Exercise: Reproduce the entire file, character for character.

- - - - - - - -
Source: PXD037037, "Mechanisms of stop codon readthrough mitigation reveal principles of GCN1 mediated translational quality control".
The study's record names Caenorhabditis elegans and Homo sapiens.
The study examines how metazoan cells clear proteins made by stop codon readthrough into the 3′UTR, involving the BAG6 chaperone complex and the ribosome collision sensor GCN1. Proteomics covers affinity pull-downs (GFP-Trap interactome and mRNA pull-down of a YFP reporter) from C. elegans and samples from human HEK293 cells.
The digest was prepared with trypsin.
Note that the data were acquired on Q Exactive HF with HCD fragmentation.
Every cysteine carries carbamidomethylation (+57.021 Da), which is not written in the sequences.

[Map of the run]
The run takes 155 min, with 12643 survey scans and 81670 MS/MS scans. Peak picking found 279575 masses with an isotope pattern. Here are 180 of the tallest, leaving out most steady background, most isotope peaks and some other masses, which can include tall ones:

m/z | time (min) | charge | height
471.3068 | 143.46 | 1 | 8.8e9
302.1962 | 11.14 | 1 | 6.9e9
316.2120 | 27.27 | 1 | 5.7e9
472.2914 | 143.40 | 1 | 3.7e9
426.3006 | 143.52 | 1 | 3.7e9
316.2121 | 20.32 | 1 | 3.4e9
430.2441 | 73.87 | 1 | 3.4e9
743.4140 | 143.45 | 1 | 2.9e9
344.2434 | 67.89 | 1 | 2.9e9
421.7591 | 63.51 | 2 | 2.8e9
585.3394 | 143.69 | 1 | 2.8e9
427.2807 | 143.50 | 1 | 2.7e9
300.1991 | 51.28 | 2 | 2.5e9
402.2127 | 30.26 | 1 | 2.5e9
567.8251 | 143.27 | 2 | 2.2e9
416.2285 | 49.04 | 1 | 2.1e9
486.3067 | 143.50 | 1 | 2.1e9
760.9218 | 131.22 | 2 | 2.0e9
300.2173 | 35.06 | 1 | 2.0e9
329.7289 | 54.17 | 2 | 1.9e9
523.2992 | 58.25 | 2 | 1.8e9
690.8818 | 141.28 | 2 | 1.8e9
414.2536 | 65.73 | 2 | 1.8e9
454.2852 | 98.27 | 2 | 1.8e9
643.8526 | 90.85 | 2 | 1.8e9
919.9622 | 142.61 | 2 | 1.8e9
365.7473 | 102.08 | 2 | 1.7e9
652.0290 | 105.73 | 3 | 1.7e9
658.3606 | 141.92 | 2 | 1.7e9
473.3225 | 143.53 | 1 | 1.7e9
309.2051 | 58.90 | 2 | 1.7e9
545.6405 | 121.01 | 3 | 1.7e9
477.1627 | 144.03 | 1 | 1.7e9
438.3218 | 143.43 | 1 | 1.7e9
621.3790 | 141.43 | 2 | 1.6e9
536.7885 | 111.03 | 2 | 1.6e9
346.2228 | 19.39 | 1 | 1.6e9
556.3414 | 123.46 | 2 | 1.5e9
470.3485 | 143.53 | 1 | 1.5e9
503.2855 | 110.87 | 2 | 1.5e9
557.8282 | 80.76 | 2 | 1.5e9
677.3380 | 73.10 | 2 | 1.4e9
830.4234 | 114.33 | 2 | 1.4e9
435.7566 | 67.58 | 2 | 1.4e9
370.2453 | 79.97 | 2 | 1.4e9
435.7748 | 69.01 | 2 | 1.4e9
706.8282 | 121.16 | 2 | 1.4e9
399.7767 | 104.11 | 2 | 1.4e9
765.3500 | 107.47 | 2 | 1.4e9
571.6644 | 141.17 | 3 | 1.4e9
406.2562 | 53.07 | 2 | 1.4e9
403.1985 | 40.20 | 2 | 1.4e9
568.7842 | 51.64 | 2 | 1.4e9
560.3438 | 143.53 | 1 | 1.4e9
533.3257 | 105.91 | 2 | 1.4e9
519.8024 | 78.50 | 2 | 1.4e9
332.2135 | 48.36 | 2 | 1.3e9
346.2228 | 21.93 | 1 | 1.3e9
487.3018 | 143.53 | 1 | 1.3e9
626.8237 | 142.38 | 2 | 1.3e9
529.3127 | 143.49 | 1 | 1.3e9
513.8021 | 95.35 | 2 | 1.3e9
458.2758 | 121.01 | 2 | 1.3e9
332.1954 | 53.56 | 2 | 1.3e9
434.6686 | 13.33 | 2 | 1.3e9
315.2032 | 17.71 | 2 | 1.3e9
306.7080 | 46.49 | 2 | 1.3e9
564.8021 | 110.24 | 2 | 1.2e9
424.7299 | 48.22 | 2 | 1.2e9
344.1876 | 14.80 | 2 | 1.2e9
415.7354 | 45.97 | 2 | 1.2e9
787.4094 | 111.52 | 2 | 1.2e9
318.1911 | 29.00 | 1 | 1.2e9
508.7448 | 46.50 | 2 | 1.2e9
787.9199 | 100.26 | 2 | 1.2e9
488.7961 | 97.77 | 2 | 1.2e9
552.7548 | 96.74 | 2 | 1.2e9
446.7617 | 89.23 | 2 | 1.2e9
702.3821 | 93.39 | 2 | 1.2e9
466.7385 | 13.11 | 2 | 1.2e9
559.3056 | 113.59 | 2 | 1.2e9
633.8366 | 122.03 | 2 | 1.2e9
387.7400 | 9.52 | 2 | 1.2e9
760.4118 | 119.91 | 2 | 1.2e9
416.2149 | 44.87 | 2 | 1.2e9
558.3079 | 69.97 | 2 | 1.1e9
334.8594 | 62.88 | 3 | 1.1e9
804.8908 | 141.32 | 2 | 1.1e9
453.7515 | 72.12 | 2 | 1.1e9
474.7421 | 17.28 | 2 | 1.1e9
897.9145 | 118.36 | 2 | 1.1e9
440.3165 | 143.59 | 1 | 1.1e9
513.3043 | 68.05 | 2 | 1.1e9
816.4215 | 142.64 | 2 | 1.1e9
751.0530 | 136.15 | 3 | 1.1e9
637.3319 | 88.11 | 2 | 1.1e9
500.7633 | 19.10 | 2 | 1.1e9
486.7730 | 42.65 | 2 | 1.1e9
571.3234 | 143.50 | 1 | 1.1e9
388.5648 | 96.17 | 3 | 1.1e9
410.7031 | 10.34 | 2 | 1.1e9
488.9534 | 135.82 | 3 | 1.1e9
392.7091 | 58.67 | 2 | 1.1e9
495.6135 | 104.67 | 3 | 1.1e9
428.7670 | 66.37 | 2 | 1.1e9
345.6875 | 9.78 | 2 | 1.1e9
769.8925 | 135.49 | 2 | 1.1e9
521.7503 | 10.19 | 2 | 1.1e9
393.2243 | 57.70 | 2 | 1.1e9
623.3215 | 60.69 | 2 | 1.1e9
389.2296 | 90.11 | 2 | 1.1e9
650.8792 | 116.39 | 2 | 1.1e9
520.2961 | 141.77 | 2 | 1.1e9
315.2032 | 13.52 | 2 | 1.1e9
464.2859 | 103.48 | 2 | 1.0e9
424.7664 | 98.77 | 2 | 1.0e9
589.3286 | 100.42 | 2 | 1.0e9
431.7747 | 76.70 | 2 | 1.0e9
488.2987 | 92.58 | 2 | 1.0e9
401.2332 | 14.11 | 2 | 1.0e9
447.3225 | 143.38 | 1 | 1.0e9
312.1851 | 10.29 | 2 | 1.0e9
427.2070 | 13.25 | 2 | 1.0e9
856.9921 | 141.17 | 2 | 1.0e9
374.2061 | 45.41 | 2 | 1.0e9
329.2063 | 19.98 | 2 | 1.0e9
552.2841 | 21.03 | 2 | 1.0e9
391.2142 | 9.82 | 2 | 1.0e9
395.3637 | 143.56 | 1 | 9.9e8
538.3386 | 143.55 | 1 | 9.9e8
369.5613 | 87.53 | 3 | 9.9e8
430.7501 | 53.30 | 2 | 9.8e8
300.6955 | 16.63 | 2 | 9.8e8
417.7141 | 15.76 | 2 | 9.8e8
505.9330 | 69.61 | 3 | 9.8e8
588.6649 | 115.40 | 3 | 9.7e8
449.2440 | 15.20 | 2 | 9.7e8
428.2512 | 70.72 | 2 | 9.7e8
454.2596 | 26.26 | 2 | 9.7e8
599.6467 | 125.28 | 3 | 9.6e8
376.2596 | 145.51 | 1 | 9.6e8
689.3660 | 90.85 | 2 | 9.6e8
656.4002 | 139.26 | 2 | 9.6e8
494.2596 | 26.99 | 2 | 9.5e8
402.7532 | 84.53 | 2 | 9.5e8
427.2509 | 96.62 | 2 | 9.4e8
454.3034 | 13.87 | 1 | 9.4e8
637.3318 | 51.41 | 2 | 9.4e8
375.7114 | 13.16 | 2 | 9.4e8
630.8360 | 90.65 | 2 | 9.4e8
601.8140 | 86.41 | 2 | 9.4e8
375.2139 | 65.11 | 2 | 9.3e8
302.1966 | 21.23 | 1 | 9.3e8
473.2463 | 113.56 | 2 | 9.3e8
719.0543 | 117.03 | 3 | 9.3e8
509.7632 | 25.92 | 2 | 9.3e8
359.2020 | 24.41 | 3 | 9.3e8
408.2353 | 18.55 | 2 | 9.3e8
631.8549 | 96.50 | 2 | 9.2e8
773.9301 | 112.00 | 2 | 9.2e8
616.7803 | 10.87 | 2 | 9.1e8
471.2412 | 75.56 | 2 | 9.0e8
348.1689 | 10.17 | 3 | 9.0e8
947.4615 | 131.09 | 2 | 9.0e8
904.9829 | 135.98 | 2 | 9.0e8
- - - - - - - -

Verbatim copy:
Source: PXD037037, "Mechanisms of stop codon readthrough mitigation reveal principles of GCN1 mediated translational quality control".
The study's record names Caenorhabditis elegans and Homo sapiens.
The study examines how metazoan cells clear proteins made by stop codon readthrough into the 3′UTR, involving the BAG6 chaperone complex and the ribosome collision sensor GCN1. Proteomics covers affinity pull-downs (GFP-Trap interactome and mRNA pull-down of a YFP reporter) from C. elegans and samples from human HEK293 cells.
The digest was prepared with trypsin.
Note that the data were acquired on Q Exactive HF with HCD fragmentation.
Every cysteine carries carbamidomethylation (+57.021 Da), which is not written in the sequences.

[Map of the run]
The run takes 155 min, with 12643 survey scans and 81670 MS/MS scans. Peak picking found 279575 masses with an isotope pattern. Here are 180 of the tallest, leaving out most steady background, most isotope peaks and some other masses, which can include tall ones:

m/z | time (min) | charge | height
471.3068 | 143.46 | 1 | 8.8e9
302.1962 | 11.14 | 1 | 6.9e9
316.2120 | 27.27 | 1 | 5.7e9
472.2914 | 143.40 | 1 | 3.7e9
426.3006 | 143.52 | 1 | 3.7e9
316.2121 | 20.32 | 1 | 3.4e9
430.2441 | 73.87 | 1 | 3.4e9
743.4140 | 143.45 | 1 | 2.9e9
344.2434 | 67.89 | 1 | 2.9e9
421.7591 | 63.51 | 2 | 2.8e9
585.3394 | 143.69 | 1 | 2.8e9
427.2807 | 143.50 | 1 | 2.7e9
300.1991 | 51.28 | 2 | 2.5e9
402.2127 | 30.26 | 1 | 2.5e9
567.8251 | 143.27 | 2 | 2.2e9
416.2285 | 49.04 | 1 | 2.1e9
486.3067 | 143.50 | 1 | 2.1e9
760.9218 | 131.22 | 2 | 2.0e9
300.2173 | 35.06 | 1 | 2.0e9
329.7289 | 54.17 | 2 | 1.9e9
523.2992 | 58.25 | 2 | 1.8e9
690.8818 | 141.28 | 2 | 1.8e9
414.2536 | 65.73 | 2 | 1.8e9
454.2852 | 98.27 | 2 | 1.8e9
643.8526 | 90.85 | 2 | 1.8e9
919.9622 | 142.61 | 2 | 1.8e9
365.7473 | 102.08 | 2 | 1.7e9
652.0290 | 105.73 | 3 | 1.7e9
658.3606 | 141.92 | 2 | 1.7e9
473.3225 | 143.53 | 1 | 1.7e9
309.2051 | 58.90 | 2 | 1.7e9
545.6405 | 121.01 | 3 | 1.7e9
477.1627 | 144.03 | 1 | 1.7e9
438.3218 | 143.43 | 1 | 1.7e9
621.3790 | 141.43 | 2 | 1.6e9
536.7885 | 111.03 | 2 | 1.6e9
346.2228 | 19.39 | 1 | 1.6e9
556.3414 | 123.46 | 2 | 1.5e9
470.3485 | 143.53 | 1 | 1.5e9
503.2855 | 110.87 | 2 | 1.5e9
557.8282 | 80.76 | 2 | 1.5e9
677.3380 | 73.10 | 2 | 1.4e9
830.4234 | 114.33 | 2 | 1.4e9
435.7566 | 67.58 | 2 | 1.4e9
370.2453 | 79.97 | 2 | 1.4e9
435.7748 | 69.01 | 2 | 1.4e9
706.8282 | 121.16 | 2 | 1.4e9
399.7767 | 104.11 | 2 | 1.4e9
765.3500 | 107.47 | 2 | 1.4e9
571.6644 | 141.17 | 3 | 1.4e9
406.2562 | 53.07 | 2 | 1.4e9
403.1985 | 40.20 | 2 | 1.4e9
568.7842 | 51.64 | 2 | 1.4e9
560.3438 | 143.53 | 1 | 1.4e9
533.3257 | 105.91 | 2 | 1.4e9
519.8024 | 78.50 | 2 | 1.4e9
332.2135 | 48.36 | 2 | 1.3e9
346.2228 | 21.93 | 1 | 1.3e9
487.3018 | 143.53 | 1 | 1.3e9
626.8237 | 142.38 | 2 | 1.3e9
529.3127 | 143.49 | 1 | 1.3e9
513.8021 | 95.35 | 2 | 1.3e9
458.2758 | 121.01 | 2 | 1.3e9
332.1954 | 53.56 | 2 | 1.3e9
434.6686 | 13.33 | 2 | 1.3e9
315.2032 | 17.71 | 2 | 1.3e9
306.7080 | 46.49 | 2 | 1.3e9
564.8021 | 110.24 | 2 | 1.2e9
424.7299 | 48.22 | 2 | 1.2e9
344.1876 | 14.80 | 2 | 1.2e9
415.7354 | 45.97 | 2 | 1.2e9
787.4094 | 111.52 | 2 | 1.2e9
318.1911 | 29.00 | 1 | 1.2e9
508.7448 | 46.50 | 2 | 1.2e9
787.9199 | 100.26 | 2 | 1.2e9
488.7961 | 97.77 | 2 | 1.2e9
552.7548 | 96.74 | 2 | 1.2e9
446.7617 | 89.23 | 2 | 1.2e9
702.3821 | 93.39 | 2 | 1.2e9
466.7385 | 13.11 | 2 | 1.2e9
559.3056 | 113.59 | 2 | 1.2e9
633.8366 | 122.03 | 2 | 1.2e9
387.7400 | 9.52 | 2 | 1.2e9
760.4118 | 119.91 | 2 | 1.2e9
416.2149 | 44.87 | 2 | 1.2e9
558.3079 | 69.97 | 2 | 1.1e9
334.8594 | 62.88 | 3 | 1.1e9
804.8908 | 141.32 | 2 | 1.1e9
453.7515 | 72.12 | 2 | 1.1e9
474.7421 | 17.28 | 2 | 1.1e9
897.9145 | 118.36 | 2 | 1.1e9
440.3165 | 143.59 | 1 | 1.1e9
513.3043 | 68.05 | 2 | 1.1e9
816.4215 | 142.64 | 2 | 1.1e9
751.0530 | 136.15 | 3 | 1.1e9
637.3319 | 88.11 | 2 | 1.1e9
500.7633 | 19.10 | 2 | 1.1e9
486.7730 | 42.65 | 2 | 1.1e9
571.3234 | 143.50 | 1 | 1.1e9
388.5648 | 96.17 | 3 | 1.1e9
410.7031 | 10.34 | 2 | 1.1e9
488.9534 | 135.82 | 3 | 1.1e9
392.7091 | 58.67 | 2 | 1.1e9
495.6135 | 104.67 | 3 | 1.1e9
428.7670 | 66.37 | 2 | 1.1e9
345.6875 | 9.78 | 2 | 1.1e9
769.8925 | 135.49 | 2 | 1.1e9
521.7503 | 10.19 | 2 | 1.1e9
393.2243 | 57.70 | 2 | 1.1e9
623.3215 | 60.69 | 2 | 1.1e9
389.2296 | 90.11 | 2 | 1.1e9
650.8792 | 116.39 | 2 | 1.1e9
520.2961 | 141.77 | 2 | 1.1e9
315.2032 | 13.52 | 2 | 1.1e9
464.2859 | 103.48 | 2 | 1.0e9
424.7664 | 98.77 | 2 | 1.0e9
589.3286 | 100.42 | 2 | 1.0e9
431.7747 | 76.70 | 2 | 1.0e9
488.2987 | 92.58 | 2 | 1.0e9
401.2332 | 14.11 | 2 | 1.0e9
447.3225 | 143.38 | 1 | 1.0e9
312.1851 | 10.29 | 2 | 1.0e9
427.2070 | 13.25 | 2 | 1.0e9
856.9921 | 141.17 | 2 | 1.0e9
374.2061 | 45.41 | 2 | 1.0e9
329.2063 | 19.98 | 2 | 1.0e9
552.2841 | 21.03 | 2 | 1.0e9
391.2142 | 9.82 | 2 | 1.0e9
395.3637 | 143.56 | 1 | 9.9e8
538.3386 | 143.55 | 1 | 9.9e8
369.5613 | 87.53 | 3 | 9.9e8
430.7501 | 53.30 | 2 | 9.8e8
300.6955 | 16.63 | 2 | 9.8e8
417.7141 | 15.76 | 2 | 9.8e8
505.9330 | 69.61 | 3 | 9.8e8
588.6649 | 115.40 | 3 | 9.7e8
449.2440 | 15.20 | 2 | 9.7e8
428.2512 | 70.72 | 2 | 9.7e8
454.2596 | 26.26 | 2 | 9.7e8
599.6467 | 125.28 | 3 | 9.6e8
376.2596 | 145.51 | 1 | 9.6e8
689.3660 | 90.85 | 2 | 9.6e8
656.4002 | 139.26 | 2 | 9.6e8
494.2596 | 26.99 | 2 | 9.5e8
402.7532 | 84.53 | 2 | 9.5e8
427.2509 | 96.62 | 2 | 9.4e8
454.3034 | 13.87 | 1 | 9.4e8
637.3318 | 51.41 | 2 | 9.4e8
375.7114 | 13.16 | 2 | 9.4e8
630.8360 | 90.65 | 2 | 9.4e8
601.8140 | 86.41 | 2 | 9.4e8
375.2139 | 65.11 | 2 | 9.3e8
302.1966 | 21.23 | 1 | 9.3e8
473.2463 | 113.56 | 2 | 9.3e8
719.0543 | 117.03 | 3 | 9.3e8
509.7632 | 25.92 | 2 | 9.3e8
359.2020 | 24.41 | 3 | 9.3e8
408.2353 | 18.55 | 2 | 9.3e8
631.8549 | 96.50 | 2 | 9.2e8
773.9301 | 112.00 | 2 | 9.2e8
616.7803 | 10.87 | 2 | 9.1e8
471.2412 | 75.56 | 2 | 9.0e8
348.1689 | 10.17 | 3 | 9.0e8
947.4615 | 131.09 | 2 | 9.0e8
904.9829 | 135.98 | 2 | 9.0e8